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Breaking the Sound Barrier

Gila Arnold

Because of communication barriers, many deaf Jews feel isolated from the frum community — and, by extension, from frumkeit itself. Meet the people who are trying to reverse the trend.

Wednesday, December 14, 2011

“When I was growing up, it was very rare to put a child with hearing loss in a mainstream class. I felt like I was the only deaf person in the world,” recalls Rebbetzin Libbi Kakon, who was raised in Williamsburg and Flatbush.

Instead of using sign language, Rebbetzin Kakon was taught from a young age how to lip-read and speak. Despite her hearing limitations, she is now able to use a phone, provided that the person on the other end of the line enunciates every word clearly.

Although Rebbetzin Kakon was always aware that she was different, she was completely integrated into mainstream frum society. She only discovered later that most hard-of-hearing Jews aren’t so fortunate: “Over the years, especially after I got married, I found out through my husband (who is also hearing impaired) that there’s a whole deaf Jewish community out there that’s removed from the frum community. It’s devastating.”

Even when deaf people are active members of a shul, they can still feel like outsiders. “I think my parents saw themselves more as part of the larger Jewish deaf community than as part of the local Orthodox community. They never really had close friends in the frum community since the communication barrier prevented them from forming deep relationships,” says Ephraim K., the son of two deaf parents, who grew up in the New York area. For social activities and support, his parents always turned to their deaf friends. “The Jewish deaf community is very close-knit. They show up to every simchah and every event.”

This lack of integration is something that Yael Zelinger sees a lot in her line of work. As coordinator for the Baltimore-based Jewish Advocates for Deaf Education (JADE), Yael notes that many deaf Jews go outside the Jewish world into the greater deaf community for social interaction. “In shul, they’ll maybe eke out a ‘Hi, how are you?’ from fellow members. They feel very isolated,” she says.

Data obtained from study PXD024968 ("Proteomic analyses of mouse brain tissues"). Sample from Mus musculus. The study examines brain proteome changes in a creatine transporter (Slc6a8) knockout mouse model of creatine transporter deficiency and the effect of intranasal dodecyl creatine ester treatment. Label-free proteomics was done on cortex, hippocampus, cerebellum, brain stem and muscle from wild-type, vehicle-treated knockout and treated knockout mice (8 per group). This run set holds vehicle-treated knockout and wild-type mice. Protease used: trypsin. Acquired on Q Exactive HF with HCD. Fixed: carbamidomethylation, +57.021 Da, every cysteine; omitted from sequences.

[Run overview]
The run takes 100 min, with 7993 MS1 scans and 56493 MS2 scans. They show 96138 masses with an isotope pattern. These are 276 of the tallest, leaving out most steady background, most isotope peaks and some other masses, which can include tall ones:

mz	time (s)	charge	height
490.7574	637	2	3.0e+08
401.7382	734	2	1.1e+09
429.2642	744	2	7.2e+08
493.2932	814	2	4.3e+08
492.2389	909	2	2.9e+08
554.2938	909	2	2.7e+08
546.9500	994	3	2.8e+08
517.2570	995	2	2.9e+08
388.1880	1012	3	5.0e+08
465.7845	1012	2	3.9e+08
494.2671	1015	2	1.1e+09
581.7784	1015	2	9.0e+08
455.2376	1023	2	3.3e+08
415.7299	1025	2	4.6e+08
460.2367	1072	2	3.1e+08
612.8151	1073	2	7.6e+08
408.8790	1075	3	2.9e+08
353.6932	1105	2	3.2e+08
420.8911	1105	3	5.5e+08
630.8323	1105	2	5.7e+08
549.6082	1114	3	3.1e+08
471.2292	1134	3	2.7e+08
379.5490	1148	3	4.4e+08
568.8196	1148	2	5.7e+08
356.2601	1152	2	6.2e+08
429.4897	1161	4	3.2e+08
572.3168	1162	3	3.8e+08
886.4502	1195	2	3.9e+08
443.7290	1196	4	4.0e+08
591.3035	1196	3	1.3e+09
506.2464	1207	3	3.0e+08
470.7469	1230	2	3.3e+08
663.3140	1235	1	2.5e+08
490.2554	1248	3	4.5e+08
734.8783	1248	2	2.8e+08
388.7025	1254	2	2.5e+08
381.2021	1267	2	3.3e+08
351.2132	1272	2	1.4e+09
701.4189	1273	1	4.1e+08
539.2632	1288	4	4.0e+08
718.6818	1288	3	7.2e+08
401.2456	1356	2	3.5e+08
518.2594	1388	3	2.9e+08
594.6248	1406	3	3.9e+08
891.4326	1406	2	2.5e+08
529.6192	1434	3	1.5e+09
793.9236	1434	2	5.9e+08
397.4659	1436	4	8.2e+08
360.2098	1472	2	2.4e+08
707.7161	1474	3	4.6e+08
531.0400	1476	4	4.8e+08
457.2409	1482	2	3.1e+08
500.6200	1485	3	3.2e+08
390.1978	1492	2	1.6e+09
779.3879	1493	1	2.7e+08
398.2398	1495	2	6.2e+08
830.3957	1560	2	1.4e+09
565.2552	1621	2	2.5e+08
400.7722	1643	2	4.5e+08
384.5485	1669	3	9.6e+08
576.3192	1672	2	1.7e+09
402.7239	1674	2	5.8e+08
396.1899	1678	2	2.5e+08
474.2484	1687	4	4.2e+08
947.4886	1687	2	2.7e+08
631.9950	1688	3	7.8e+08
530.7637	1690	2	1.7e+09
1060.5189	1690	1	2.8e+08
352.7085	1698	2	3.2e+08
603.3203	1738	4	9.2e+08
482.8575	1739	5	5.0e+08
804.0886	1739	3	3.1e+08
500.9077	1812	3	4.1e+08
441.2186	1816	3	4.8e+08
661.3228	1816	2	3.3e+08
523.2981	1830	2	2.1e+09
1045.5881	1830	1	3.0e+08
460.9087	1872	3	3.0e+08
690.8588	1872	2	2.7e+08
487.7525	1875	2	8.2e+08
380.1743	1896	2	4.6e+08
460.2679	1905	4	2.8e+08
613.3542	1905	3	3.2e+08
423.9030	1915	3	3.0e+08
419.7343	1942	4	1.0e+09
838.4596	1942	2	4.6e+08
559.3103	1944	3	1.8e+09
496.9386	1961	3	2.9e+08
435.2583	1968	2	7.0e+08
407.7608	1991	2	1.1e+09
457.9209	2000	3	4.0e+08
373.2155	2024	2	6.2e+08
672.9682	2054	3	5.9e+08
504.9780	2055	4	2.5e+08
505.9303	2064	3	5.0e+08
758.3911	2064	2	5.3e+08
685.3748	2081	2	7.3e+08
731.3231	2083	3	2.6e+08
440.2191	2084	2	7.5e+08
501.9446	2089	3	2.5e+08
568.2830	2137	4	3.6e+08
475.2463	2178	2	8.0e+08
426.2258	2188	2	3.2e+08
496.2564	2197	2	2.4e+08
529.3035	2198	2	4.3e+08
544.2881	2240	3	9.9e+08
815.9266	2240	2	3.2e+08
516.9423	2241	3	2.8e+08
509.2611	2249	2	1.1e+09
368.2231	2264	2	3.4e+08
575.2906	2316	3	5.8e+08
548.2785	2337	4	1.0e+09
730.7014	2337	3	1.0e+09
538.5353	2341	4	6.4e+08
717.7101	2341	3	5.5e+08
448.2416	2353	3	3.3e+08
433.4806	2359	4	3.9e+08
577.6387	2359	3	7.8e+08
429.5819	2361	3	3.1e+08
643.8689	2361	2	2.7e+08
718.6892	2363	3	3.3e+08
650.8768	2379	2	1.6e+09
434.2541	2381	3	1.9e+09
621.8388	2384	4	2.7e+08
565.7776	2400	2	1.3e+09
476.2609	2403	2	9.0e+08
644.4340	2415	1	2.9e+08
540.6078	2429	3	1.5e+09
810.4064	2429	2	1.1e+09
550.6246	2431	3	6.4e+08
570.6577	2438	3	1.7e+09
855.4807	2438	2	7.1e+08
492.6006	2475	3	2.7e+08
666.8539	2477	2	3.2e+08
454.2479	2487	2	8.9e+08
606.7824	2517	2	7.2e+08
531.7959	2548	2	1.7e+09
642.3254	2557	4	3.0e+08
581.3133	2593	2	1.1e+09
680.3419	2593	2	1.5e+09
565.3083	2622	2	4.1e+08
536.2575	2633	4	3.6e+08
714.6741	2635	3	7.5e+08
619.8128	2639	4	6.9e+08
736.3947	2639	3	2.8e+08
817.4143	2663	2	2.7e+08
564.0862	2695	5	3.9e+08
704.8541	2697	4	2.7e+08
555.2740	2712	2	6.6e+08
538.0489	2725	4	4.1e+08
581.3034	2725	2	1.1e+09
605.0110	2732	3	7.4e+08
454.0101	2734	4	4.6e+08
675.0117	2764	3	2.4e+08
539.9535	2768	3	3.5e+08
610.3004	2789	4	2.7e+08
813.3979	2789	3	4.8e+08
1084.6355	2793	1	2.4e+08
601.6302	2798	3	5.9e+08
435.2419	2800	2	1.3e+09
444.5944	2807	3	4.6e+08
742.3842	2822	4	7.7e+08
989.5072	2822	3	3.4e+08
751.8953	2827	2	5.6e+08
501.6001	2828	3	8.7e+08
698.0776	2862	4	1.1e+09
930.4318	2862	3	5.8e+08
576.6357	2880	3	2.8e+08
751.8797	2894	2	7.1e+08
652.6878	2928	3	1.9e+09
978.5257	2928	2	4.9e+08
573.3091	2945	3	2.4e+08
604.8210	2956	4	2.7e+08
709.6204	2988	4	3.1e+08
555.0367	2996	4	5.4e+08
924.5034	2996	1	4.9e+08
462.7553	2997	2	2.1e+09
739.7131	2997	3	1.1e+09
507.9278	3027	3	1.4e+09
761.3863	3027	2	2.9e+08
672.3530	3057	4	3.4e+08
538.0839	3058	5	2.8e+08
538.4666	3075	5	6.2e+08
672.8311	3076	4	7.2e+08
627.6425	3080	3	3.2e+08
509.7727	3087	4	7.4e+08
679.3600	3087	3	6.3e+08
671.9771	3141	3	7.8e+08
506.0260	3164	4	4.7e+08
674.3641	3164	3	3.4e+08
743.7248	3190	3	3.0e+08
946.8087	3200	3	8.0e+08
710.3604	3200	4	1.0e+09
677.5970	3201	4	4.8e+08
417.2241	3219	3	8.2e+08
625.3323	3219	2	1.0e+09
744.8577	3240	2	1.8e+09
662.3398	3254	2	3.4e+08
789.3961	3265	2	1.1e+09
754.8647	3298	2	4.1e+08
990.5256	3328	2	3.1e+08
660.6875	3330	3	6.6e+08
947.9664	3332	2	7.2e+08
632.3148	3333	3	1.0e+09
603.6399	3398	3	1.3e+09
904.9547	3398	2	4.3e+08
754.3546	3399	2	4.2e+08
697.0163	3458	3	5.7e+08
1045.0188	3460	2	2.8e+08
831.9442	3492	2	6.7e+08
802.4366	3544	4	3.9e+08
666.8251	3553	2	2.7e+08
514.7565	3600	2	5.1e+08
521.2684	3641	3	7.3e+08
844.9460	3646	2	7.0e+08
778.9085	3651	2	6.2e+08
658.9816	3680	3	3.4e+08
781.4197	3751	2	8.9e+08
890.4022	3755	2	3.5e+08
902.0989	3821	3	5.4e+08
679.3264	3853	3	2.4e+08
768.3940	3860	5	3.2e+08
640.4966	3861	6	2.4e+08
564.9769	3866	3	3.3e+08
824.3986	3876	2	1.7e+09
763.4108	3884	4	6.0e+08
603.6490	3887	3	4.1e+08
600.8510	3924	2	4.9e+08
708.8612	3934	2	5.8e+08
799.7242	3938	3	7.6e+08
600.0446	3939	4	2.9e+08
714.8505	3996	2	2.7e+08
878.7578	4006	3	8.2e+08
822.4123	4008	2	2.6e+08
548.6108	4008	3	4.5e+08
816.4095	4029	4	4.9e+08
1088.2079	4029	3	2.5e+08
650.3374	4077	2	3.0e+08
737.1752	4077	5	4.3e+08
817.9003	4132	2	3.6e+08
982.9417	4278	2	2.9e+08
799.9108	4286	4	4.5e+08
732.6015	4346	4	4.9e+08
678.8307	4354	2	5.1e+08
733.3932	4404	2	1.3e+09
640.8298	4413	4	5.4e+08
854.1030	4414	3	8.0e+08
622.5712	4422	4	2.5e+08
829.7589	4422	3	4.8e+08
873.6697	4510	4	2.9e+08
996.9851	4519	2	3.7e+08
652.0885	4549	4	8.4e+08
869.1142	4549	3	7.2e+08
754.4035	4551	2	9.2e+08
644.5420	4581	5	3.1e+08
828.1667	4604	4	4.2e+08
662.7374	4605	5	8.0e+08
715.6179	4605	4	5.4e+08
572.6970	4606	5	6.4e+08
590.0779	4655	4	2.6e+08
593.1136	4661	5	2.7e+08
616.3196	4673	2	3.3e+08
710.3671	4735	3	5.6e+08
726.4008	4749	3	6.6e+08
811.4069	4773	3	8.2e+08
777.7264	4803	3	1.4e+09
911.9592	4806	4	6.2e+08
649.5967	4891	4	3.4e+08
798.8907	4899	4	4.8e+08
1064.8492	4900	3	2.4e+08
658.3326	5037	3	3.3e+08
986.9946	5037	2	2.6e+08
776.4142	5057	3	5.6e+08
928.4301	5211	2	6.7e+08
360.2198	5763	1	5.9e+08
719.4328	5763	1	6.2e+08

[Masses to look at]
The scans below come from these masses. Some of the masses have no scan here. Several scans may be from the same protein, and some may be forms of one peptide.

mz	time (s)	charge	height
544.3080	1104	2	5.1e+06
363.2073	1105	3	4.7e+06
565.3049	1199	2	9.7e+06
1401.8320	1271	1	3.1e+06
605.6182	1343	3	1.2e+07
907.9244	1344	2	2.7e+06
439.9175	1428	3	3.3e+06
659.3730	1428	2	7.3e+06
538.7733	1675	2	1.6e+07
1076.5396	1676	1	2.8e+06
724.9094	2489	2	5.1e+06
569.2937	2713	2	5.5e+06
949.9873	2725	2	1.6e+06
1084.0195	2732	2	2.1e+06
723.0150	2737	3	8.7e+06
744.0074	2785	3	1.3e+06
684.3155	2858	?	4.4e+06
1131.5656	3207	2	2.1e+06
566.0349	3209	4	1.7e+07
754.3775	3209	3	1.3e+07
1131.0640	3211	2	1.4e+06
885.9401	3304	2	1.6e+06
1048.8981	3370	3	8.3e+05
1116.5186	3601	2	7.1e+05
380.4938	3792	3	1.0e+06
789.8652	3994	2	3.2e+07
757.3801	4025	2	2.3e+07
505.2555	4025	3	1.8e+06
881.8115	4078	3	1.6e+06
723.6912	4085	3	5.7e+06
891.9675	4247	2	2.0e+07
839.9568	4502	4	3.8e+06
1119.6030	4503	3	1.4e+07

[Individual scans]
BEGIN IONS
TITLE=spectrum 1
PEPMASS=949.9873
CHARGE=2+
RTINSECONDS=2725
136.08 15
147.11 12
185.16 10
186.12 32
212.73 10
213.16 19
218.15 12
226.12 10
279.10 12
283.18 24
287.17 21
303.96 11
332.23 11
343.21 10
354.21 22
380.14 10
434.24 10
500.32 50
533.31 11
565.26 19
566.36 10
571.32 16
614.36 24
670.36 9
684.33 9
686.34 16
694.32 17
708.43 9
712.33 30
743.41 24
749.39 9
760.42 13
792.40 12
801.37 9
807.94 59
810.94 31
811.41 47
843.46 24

Deafness, by its very nature, is isolating. But when that sense of separation is felt around fellow Jews, it can lead to a separation from Yiddishkeit itself. “There’s always a danger of kids going off the derech, but there’s a higher risk when a kid is dealing with the additional challenge of hearing loss,” says Rebbetzin Kakon.

Since the deaf Jewish population is a small minority, there’s been little effort over the years to integrate them into our community. Indeed, until recently, there was very little opportunity for a deaf child to receive a Jewish education. This, and a general lack of emotional support, has led to an unknown but significant percentage of frum children leaving Yiddishkeit, asserts Rebbetzin Kakon.

For those who stay committed, there’s still a dearth of programs that cater to the hearing impaired. Consequently, if a deaf person cannot access shiurim or join community events, she ends up viewing religion as a bunch of restrictions — without the inspiration or depth. Going to shul can also be a meaningless experience for deaf people. If they can’t hear the davening, all they’re left with is empty motions: stand, sit, and bow.

Beyond the religious world, there are a lot of Jews in the secular deaf community who have never been exposed to Yiddishkeit. This group, sadly, is often skipped over by mainstream kiruv organizations.

“It’s much harder to be mekarev a hard-of-hearing Jew, because even if you’re successful in bringing him back, where are you bringing him back to? There’s no easy way to mainstream him into the hearing frum community,” says Rebbetzin Kakon.

This may, in part, explain why the intermarriage rate among deaf Jews is very high. “They’re much more limited in their choices,” says Batya Jacob, program director for Our Way, the Orthodox Union’s program for the deaf and hard of hearing. “And when they’re choosing a spouse, they tend to worry about their communication requirements before Jewish requirements.”

At the heart of this issue is a sense of self-identity: Does an individual identify more as a deaf person — or as a Jew? This is an especially loaded question in the deaf world, where being hard-of-hearing is not viewed as a disability, but rather as a unique and positive characteristic.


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